Celebrate the End of an Era with Ten of ‘Downton Abbey's' Best Moments

Matthew and Mary finally get their act together and it's perfect. (Photo: ITV)

As we prepare to officially kick off the end of an era this weekend– otherwise known as the US premiere of the final season of Downton Abbey – it seemed appropriate to take a moment to really wallow in our heart-bursting nostalgia before the new episodes start.

Downton Abbey has been many things to many people – a game-changing, global ratings smash, a revitalizing reminder that no one does period dramas like the British, a regular source of devastating Maggie Smith quips. But, at its heart, Downton is about people, and the relationships between them, and despite its occasionally overly-soapy missteps (remember that time Matthew’s paralysis was cured because it just turned out his doctor was wrong?), it has always gotten the emotional beats of its story right. And from upstairs to down, from servants to aristocrats, it’s the characters who make up the heart of Downton Abbey, and the reason why, even when the storylines were almost too stupid to be believed, we still loved every silly, soapy, overly dramatic moment.

So, let’s celebrate the beginning of the end with a look back at some of the show’s great moments (or at least yours truly’s favorite moments) and remember all the reasons that our Sunday nights will feel a bit emptier next year once Downton is gone.

(You will absolutely have deletions or additions to this list – so make sure you hit the comments to share your favorites!)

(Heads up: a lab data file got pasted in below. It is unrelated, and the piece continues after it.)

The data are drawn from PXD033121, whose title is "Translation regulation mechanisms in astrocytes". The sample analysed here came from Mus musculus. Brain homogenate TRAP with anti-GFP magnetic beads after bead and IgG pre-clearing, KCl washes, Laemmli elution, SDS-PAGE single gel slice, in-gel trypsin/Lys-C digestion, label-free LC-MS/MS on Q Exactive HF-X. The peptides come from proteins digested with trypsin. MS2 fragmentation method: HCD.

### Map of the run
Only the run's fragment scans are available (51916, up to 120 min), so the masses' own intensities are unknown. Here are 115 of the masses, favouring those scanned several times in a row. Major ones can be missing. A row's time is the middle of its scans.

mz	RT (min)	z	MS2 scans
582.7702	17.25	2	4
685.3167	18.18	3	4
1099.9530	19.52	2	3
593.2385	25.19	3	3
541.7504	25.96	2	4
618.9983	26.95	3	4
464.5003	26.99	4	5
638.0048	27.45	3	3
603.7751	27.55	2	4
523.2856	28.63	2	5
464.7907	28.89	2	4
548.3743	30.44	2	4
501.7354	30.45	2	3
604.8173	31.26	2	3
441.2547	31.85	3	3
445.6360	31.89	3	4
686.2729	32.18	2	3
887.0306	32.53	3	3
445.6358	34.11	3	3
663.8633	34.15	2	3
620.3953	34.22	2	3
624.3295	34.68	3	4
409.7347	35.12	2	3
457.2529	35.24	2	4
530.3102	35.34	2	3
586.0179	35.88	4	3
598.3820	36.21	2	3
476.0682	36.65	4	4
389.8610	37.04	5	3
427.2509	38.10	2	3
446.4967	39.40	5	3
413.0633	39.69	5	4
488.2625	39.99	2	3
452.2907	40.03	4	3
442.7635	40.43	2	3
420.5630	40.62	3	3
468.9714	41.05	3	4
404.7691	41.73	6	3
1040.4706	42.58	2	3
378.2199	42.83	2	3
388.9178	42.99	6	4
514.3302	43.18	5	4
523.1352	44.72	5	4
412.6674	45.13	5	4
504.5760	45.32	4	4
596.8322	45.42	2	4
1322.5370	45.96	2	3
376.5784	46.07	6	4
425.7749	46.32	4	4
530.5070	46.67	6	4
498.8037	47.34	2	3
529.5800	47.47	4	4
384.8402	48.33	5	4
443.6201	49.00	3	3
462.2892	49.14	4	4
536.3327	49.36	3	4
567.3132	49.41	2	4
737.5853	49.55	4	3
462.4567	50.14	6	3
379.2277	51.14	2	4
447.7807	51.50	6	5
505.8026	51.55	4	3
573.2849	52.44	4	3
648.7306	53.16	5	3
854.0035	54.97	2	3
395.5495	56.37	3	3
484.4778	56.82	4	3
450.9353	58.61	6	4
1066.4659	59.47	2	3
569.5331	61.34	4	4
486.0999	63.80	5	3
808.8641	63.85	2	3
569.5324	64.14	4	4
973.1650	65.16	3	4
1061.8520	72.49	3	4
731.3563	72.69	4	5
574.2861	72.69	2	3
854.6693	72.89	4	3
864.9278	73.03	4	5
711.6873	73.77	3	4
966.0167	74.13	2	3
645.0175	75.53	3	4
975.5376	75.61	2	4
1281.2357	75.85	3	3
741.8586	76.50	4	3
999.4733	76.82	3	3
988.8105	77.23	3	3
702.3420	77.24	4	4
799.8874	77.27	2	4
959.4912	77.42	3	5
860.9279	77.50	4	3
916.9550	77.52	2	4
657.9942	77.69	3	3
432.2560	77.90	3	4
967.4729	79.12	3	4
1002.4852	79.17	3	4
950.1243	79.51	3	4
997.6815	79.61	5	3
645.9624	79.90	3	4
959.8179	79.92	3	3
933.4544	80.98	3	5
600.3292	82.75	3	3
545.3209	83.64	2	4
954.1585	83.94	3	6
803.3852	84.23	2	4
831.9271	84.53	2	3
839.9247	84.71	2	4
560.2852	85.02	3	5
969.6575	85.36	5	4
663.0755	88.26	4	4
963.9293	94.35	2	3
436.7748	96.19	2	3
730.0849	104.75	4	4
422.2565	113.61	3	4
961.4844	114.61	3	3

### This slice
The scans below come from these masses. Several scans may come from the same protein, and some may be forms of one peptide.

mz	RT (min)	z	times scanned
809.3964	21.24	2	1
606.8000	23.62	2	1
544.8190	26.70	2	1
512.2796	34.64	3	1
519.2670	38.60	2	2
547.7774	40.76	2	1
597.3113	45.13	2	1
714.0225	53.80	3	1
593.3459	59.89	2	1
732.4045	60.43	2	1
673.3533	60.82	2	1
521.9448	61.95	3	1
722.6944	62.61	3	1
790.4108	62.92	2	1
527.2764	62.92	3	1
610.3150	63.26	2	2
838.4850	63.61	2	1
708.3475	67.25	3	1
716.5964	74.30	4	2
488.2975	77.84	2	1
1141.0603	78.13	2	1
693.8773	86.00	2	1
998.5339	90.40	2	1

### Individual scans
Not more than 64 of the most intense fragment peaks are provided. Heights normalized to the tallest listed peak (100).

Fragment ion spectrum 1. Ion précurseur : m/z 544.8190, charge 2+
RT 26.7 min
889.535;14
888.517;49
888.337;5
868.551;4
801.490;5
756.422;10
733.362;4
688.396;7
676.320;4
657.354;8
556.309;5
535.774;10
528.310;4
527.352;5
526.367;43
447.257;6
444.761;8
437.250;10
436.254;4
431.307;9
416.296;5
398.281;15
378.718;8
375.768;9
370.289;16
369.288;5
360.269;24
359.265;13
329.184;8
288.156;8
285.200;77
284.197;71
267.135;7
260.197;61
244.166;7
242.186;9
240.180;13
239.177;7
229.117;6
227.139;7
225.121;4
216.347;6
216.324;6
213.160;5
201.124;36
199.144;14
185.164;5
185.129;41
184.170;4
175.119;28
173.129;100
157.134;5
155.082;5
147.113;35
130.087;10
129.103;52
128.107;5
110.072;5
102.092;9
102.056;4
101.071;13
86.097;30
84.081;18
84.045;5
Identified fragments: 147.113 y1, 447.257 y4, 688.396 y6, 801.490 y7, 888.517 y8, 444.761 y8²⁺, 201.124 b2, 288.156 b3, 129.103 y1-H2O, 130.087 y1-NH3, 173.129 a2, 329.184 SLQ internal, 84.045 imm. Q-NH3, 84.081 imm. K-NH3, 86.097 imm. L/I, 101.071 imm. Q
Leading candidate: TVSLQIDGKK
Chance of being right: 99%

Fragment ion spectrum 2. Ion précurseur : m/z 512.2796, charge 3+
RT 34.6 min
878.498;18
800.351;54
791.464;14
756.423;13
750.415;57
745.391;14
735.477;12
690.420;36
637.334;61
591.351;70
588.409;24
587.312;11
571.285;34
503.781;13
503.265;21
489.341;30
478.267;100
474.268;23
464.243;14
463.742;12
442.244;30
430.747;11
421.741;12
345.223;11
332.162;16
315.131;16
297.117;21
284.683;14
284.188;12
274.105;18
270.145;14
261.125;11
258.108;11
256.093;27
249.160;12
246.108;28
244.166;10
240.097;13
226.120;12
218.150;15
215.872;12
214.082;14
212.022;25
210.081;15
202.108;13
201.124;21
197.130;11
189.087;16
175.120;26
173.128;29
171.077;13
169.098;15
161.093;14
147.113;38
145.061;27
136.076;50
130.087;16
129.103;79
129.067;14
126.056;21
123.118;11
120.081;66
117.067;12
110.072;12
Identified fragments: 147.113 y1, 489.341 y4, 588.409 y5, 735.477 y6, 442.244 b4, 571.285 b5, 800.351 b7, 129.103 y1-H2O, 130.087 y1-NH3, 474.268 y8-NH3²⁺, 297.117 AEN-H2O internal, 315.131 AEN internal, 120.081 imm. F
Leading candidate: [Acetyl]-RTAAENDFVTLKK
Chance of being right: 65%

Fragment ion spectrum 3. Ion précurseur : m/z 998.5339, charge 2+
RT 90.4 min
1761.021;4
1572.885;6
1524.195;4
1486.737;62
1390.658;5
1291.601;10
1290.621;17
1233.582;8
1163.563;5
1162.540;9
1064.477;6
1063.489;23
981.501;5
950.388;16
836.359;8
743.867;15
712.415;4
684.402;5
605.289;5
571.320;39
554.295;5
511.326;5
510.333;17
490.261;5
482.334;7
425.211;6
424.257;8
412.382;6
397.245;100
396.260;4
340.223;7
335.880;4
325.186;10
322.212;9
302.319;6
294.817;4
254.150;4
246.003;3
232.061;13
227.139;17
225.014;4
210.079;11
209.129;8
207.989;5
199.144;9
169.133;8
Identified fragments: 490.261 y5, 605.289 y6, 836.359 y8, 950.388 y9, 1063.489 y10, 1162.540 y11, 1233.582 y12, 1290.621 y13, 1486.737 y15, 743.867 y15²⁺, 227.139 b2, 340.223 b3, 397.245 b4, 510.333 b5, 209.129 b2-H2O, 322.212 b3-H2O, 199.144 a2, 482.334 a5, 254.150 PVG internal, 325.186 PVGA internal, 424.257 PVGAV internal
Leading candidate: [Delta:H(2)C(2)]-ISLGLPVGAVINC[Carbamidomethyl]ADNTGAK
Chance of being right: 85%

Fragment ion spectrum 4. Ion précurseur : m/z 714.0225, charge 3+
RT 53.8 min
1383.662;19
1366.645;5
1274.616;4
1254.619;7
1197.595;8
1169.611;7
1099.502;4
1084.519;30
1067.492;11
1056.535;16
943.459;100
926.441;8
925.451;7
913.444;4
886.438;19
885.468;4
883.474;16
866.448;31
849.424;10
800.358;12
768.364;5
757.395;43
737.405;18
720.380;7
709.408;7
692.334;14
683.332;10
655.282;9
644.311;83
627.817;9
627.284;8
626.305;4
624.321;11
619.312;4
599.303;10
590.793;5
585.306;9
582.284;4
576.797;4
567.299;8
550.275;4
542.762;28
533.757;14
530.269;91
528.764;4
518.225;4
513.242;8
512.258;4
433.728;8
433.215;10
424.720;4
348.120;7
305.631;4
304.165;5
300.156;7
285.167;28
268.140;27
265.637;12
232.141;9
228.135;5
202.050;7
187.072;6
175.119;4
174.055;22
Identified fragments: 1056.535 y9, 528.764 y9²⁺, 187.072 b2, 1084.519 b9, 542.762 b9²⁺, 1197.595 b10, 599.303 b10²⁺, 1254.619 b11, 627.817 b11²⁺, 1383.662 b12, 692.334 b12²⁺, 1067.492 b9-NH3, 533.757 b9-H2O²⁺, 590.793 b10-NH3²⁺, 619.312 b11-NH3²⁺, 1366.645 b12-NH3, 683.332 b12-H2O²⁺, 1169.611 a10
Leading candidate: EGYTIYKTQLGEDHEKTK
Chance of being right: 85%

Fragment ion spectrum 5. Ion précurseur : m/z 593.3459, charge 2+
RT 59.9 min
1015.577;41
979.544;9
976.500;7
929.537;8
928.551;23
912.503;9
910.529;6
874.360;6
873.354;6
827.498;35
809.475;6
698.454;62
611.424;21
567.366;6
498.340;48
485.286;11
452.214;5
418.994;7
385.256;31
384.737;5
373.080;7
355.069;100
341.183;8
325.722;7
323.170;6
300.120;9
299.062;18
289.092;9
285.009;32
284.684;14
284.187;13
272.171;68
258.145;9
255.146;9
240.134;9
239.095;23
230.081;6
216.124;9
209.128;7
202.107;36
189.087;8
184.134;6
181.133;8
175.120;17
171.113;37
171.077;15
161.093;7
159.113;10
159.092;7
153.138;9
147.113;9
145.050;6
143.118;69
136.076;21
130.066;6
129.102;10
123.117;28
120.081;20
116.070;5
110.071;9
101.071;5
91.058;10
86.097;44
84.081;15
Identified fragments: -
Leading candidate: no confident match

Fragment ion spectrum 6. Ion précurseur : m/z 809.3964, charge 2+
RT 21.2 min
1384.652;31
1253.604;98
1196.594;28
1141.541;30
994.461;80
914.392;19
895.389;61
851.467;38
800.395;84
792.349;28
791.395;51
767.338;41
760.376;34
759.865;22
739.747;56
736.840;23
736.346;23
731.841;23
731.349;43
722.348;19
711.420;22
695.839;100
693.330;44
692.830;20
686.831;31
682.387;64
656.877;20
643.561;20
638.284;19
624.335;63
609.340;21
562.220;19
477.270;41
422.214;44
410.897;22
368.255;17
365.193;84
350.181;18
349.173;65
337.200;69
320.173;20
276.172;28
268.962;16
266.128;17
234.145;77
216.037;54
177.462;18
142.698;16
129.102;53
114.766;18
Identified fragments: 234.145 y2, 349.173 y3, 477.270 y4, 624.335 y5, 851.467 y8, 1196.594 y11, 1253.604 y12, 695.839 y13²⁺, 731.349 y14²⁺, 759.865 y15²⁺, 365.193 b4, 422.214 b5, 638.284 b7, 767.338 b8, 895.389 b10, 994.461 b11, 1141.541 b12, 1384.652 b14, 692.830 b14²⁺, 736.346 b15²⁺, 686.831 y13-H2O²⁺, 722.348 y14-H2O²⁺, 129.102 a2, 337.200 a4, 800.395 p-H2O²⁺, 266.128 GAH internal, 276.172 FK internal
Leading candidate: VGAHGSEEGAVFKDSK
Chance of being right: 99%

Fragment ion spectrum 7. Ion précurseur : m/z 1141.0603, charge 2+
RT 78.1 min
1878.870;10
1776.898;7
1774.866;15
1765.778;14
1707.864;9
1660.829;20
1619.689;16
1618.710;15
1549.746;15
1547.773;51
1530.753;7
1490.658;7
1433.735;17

Matthew Proposes to Mary in the Snow. Remember when we all loved Mary Crawley? Remember when she was actually a likeable character, in spite of her many and well documented flaws? Remember when she got the perfect, fairytale marriage proposal from handsome, amazing Matthew Crawley in the snow on Christmas? Let me die.

I’m never getting over this scene. Ever. 

Matthew and Mary finally get their act together and it's perfect. (Photo: ITV)

What Is a Weekend? Is this the most iconic scene from Downton Abbey? This Season 1 gem is probably the scene most viewers associate with the show, even those who don’t tune in regularly anymore – and it’s certainly the first moment where Downton officially crossed into the pop culture stratosphere. The Dowager Countess has gotten to deliver many, many additional quips and zingers over the years, but this is the moment that shows up on tshirts and tote bags. 


Carson and Mrs. Hughes at the Beach. The Season 4 Christmas special finally acknowledged that the true heart of Downton Abbey is Carson and Mrs. Hughes, and that the show needed to get on making this relationship happen. Of course, in true Downton style, this is possibly the most low-key start to a romantic pairing in history, but, hey, when you’ve been waiting for four years, time is relative.

 Basically: If you weren’t screaming audibly when Carson and Mrs. Hughes waded into the ocean holding hands (“You can always hold my hand if you need to feel steady”) then I’m not sure we can be friends. 

The first time we all had hope Carson and Mrs. Hughes was actually going to happen. Photo: ITV)

Edith Gets Left at the Altar. This scene really underlines the shift from “Edith as a total pointless irritation” to “Edith as perennial loser and endlessly suffering victim”. (Remember when Edith wrote a letter outing her sister over the whole Mr. Pamuk dying in her bed situation? Remember when she believed that rando wounded soldier who showed up claiming to be her dead cousin? Ugh, Edith used to be the worst.) Of course, the decision by elderly boyfriend Sir Anthony Strallan to suddenly ditch Edith at the altar makes no sense at all if you think about it too hard – did he suddenly just then realize he was older than Edith was? – but it’s tremendously dramatic, and the fallout completely revitalized Edith’s character.